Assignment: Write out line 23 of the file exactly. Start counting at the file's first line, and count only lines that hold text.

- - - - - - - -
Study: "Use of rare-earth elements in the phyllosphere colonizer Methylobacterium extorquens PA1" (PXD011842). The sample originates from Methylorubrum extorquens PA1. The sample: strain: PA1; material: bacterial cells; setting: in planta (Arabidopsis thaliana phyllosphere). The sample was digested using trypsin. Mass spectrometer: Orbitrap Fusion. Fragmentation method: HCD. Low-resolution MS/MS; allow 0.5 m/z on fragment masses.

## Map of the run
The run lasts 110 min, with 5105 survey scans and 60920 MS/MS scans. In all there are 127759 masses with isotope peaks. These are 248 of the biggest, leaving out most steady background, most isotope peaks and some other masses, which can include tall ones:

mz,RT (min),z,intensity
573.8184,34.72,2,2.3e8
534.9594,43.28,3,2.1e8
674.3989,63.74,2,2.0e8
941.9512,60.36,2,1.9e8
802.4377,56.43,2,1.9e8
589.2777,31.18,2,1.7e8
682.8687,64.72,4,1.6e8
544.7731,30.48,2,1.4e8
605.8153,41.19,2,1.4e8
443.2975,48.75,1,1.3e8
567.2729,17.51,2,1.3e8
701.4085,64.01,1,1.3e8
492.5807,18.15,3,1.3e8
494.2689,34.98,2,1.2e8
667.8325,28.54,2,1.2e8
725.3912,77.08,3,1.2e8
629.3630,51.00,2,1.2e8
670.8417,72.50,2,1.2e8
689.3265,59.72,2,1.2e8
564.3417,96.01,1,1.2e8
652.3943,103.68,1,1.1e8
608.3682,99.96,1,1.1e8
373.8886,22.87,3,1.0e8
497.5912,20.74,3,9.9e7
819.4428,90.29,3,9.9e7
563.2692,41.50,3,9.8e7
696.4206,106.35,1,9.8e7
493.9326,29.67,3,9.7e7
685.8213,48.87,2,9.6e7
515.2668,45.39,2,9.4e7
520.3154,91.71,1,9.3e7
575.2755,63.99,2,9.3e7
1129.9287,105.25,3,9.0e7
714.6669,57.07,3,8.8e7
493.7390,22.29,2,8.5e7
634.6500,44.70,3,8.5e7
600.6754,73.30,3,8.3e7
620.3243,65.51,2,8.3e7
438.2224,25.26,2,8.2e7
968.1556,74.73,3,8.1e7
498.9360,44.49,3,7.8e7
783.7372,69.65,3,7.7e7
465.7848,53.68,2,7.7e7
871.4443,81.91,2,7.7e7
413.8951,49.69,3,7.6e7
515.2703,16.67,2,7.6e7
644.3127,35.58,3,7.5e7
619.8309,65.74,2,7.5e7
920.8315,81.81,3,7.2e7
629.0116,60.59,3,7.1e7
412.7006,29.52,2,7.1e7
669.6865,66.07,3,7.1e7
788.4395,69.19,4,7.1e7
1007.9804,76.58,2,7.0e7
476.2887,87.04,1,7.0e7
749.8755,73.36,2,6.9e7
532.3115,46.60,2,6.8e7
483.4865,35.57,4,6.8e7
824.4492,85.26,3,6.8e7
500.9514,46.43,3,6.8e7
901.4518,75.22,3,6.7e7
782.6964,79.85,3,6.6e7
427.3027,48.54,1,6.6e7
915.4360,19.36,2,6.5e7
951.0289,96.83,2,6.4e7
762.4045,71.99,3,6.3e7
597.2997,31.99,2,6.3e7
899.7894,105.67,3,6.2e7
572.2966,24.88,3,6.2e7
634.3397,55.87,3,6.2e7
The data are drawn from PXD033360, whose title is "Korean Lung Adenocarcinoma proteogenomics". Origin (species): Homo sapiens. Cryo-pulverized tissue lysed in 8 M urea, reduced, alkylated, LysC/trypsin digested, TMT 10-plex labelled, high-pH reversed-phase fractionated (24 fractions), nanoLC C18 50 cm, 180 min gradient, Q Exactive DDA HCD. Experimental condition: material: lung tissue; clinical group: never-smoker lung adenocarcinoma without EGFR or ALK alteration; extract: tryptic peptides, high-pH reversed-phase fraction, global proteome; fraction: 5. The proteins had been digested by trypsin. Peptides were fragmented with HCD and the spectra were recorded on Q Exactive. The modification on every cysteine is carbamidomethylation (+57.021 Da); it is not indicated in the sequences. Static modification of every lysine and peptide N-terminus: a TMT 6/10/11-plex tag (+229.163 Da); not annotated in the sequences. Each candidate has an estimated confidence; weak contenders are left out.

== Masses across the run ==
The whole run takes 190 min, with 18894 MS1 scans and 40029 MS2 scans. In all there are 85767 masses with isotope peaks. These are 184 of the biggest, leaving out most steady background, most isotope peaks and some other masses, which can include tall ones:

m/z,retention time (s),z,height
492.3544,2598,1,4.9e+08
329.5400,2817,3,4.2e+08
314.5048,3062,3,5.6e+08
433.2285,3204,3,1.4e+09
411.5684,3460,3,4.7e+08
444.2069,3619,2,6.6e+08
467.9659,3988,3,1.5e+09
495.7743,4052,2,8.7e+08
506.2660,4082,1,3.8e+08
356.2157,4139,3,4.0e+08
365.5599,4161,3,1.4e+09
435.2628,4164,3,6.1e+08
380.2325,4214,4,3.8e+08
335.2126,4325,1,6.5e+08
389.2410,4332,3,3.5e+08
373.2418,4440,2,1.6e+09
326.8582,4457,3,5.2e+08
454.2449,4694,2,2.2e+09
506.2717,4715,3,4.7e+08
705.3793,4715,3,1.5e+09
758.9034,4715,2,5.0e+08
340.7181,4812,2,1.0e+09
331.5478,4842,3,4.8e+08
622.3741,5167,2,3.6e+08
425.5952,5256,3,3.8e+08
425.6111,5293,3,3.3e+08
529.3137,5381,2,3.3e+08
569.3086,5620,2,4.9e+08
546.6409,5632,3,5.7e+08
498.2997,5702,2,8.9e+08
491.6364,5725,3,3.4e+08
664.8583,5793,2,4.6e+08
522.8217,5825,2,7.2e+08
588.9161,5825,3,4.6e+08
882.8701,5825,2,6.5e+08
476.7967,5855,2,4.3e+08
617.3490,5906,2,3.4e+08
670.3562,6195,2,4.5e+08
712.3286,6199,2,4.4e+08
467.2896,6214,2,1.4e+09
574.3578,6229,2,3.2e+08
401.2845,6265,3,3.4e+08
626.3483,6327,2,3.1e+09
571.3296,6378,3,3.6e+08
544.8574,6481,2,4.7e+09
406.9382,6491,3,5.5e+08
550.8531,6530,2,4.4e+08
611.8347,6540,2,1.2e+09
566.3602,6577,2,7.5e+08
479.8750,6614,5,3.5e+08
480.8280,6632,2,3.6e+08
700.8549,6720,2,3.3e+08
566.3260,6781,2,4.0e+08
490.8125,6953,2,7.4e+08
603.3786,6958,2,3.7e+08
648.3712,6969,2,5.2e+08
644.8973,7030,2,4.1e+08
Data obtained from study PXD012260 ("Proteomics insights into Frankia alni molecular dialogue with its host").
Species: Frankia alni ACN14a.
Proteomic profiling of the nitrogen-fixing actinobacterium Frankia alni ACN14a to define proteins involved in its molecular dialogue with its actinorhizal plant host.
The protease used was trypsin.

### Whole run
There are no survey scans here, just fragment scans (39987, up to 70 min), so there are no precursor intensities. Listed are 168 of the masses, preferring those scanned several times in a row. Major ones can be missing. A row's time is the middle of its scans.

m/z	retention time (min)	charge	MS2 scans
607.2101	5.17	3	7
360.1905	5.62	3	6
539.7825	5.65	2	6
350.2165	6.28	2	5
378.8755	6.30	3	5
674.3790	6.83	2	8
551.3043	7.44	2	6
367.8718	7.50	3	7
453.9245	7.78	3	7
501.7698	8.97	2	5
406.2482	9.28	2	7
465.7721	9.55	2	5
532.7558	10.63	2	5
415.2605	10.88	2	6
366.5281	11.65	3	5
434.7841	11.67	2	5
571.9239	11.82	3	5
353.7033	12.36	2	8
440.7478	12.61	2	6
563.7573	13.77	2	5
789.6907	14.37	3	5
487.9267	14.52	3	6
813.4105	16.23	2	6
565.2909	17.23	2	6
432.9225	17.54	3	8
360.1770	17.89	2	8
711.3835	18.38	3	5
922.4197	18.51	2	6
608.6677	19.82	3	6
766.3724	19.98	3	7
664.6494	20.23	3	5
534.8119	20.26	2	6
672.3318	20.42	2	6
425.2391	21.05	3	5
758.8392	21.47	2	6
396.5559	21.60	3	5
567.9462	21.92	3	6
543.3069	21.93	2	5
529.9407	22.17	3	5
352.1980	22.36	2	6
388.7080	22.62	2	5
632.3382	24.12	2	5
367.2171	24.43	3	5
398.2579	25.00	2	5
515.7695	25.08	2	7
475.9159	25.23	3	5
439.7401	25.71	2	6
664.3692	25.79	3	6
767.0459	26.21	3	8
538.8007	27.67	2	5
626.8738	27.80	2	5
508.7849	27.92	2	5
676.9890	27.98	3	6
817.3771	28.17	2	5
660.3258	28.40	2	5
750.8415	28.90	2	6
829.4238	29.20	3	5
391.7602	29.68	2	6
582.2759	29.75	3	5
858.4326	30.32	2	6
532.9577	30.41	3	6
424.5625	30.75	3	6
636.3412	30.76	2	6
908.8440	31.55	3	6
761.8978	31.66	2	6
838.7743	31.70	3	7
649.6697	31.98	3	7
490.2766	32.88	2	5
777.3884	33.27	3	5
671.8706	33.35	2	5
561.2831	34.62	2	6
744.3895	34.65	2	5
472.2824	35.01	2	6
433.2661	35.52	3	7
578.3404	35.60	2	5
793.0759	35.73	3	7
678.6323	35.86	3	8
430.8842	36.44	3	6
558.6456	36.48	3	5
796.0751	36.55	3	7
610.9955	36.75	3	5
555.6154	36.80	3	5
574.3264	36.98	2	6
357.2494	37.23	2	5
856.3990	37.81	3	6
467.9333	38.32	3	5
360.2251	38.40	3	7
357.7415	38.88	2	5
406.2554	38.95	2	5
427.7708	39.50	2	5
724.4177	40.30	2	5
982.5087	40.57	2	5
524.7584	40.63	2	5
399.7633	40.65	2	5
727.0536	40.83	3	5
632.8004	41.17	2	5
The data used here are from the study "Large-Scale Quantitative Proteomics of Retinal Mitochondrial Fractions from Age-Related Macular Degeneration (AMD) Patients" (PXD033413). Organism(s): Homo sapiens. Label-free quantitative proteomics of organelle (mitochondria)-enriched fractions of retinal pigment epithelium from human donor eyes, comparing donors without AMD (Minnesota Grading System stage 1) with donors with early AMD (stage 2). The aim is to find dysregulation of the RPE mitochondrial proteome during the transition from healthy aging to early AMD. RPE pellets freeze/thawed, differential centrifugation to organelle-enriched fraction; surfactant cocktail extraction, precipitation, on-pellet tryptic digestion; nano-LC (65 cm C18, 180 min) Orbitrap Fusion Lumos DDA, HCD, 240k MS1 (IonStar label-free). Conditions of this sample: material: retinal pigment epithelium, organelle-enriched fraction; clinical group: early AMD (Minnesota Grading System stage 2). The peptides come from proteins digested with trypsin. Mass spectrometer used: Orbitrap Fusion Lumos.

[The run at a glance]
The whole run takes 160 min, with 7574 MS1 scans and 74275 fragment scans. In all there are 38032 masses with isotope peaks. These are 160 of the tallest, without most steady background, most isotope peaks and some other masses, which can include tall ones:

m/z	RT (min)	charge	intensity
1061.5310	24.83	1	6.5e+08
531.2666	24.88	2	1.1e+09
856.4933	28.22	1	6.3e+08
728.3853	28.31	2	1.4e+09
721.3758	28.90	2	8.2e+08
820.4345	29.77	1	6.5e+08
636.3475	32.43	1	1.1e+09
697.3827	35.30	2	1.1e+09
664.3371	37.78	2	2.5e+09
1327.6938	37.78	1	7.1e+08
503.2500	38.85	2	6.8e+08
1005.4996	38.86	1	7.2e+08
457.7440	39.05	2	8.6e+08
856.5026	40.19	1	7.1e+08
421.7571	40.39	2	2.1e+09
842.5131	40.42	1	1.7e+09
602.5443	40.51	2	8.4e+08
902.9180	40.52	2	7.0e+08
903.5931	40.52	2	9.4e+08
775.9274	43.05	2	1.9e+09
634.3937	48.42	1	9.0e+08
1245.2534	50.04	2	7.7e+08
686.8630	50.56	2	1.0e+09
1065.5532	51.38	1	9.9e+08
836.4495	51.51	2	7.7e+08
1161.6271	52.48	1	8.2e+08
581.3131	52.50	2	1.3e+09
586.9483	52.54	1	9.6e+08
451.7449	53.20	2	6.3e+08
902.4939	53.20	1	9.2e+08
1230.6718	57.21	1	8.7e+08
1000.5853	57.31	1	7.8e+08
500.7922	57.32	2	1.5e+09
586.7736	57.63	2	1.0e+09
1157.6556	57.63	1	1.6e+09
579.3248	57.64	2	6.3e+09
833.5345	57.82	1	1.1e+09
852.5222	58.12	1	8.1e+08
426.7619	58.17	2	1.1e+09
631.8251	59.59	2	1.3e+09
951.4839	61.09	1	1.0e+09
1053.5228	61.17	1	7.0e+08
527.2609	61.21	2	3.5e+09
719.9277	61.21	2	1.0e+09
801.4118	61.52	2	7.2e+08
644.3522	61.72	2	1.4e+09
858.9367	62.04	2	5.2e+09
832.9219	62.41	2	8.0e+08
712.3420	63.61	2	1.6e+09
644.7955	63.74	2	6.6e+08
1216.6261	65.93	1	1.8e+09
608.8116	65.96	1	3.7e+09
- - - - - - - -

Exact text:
689.3265,59.72,2,1.2e8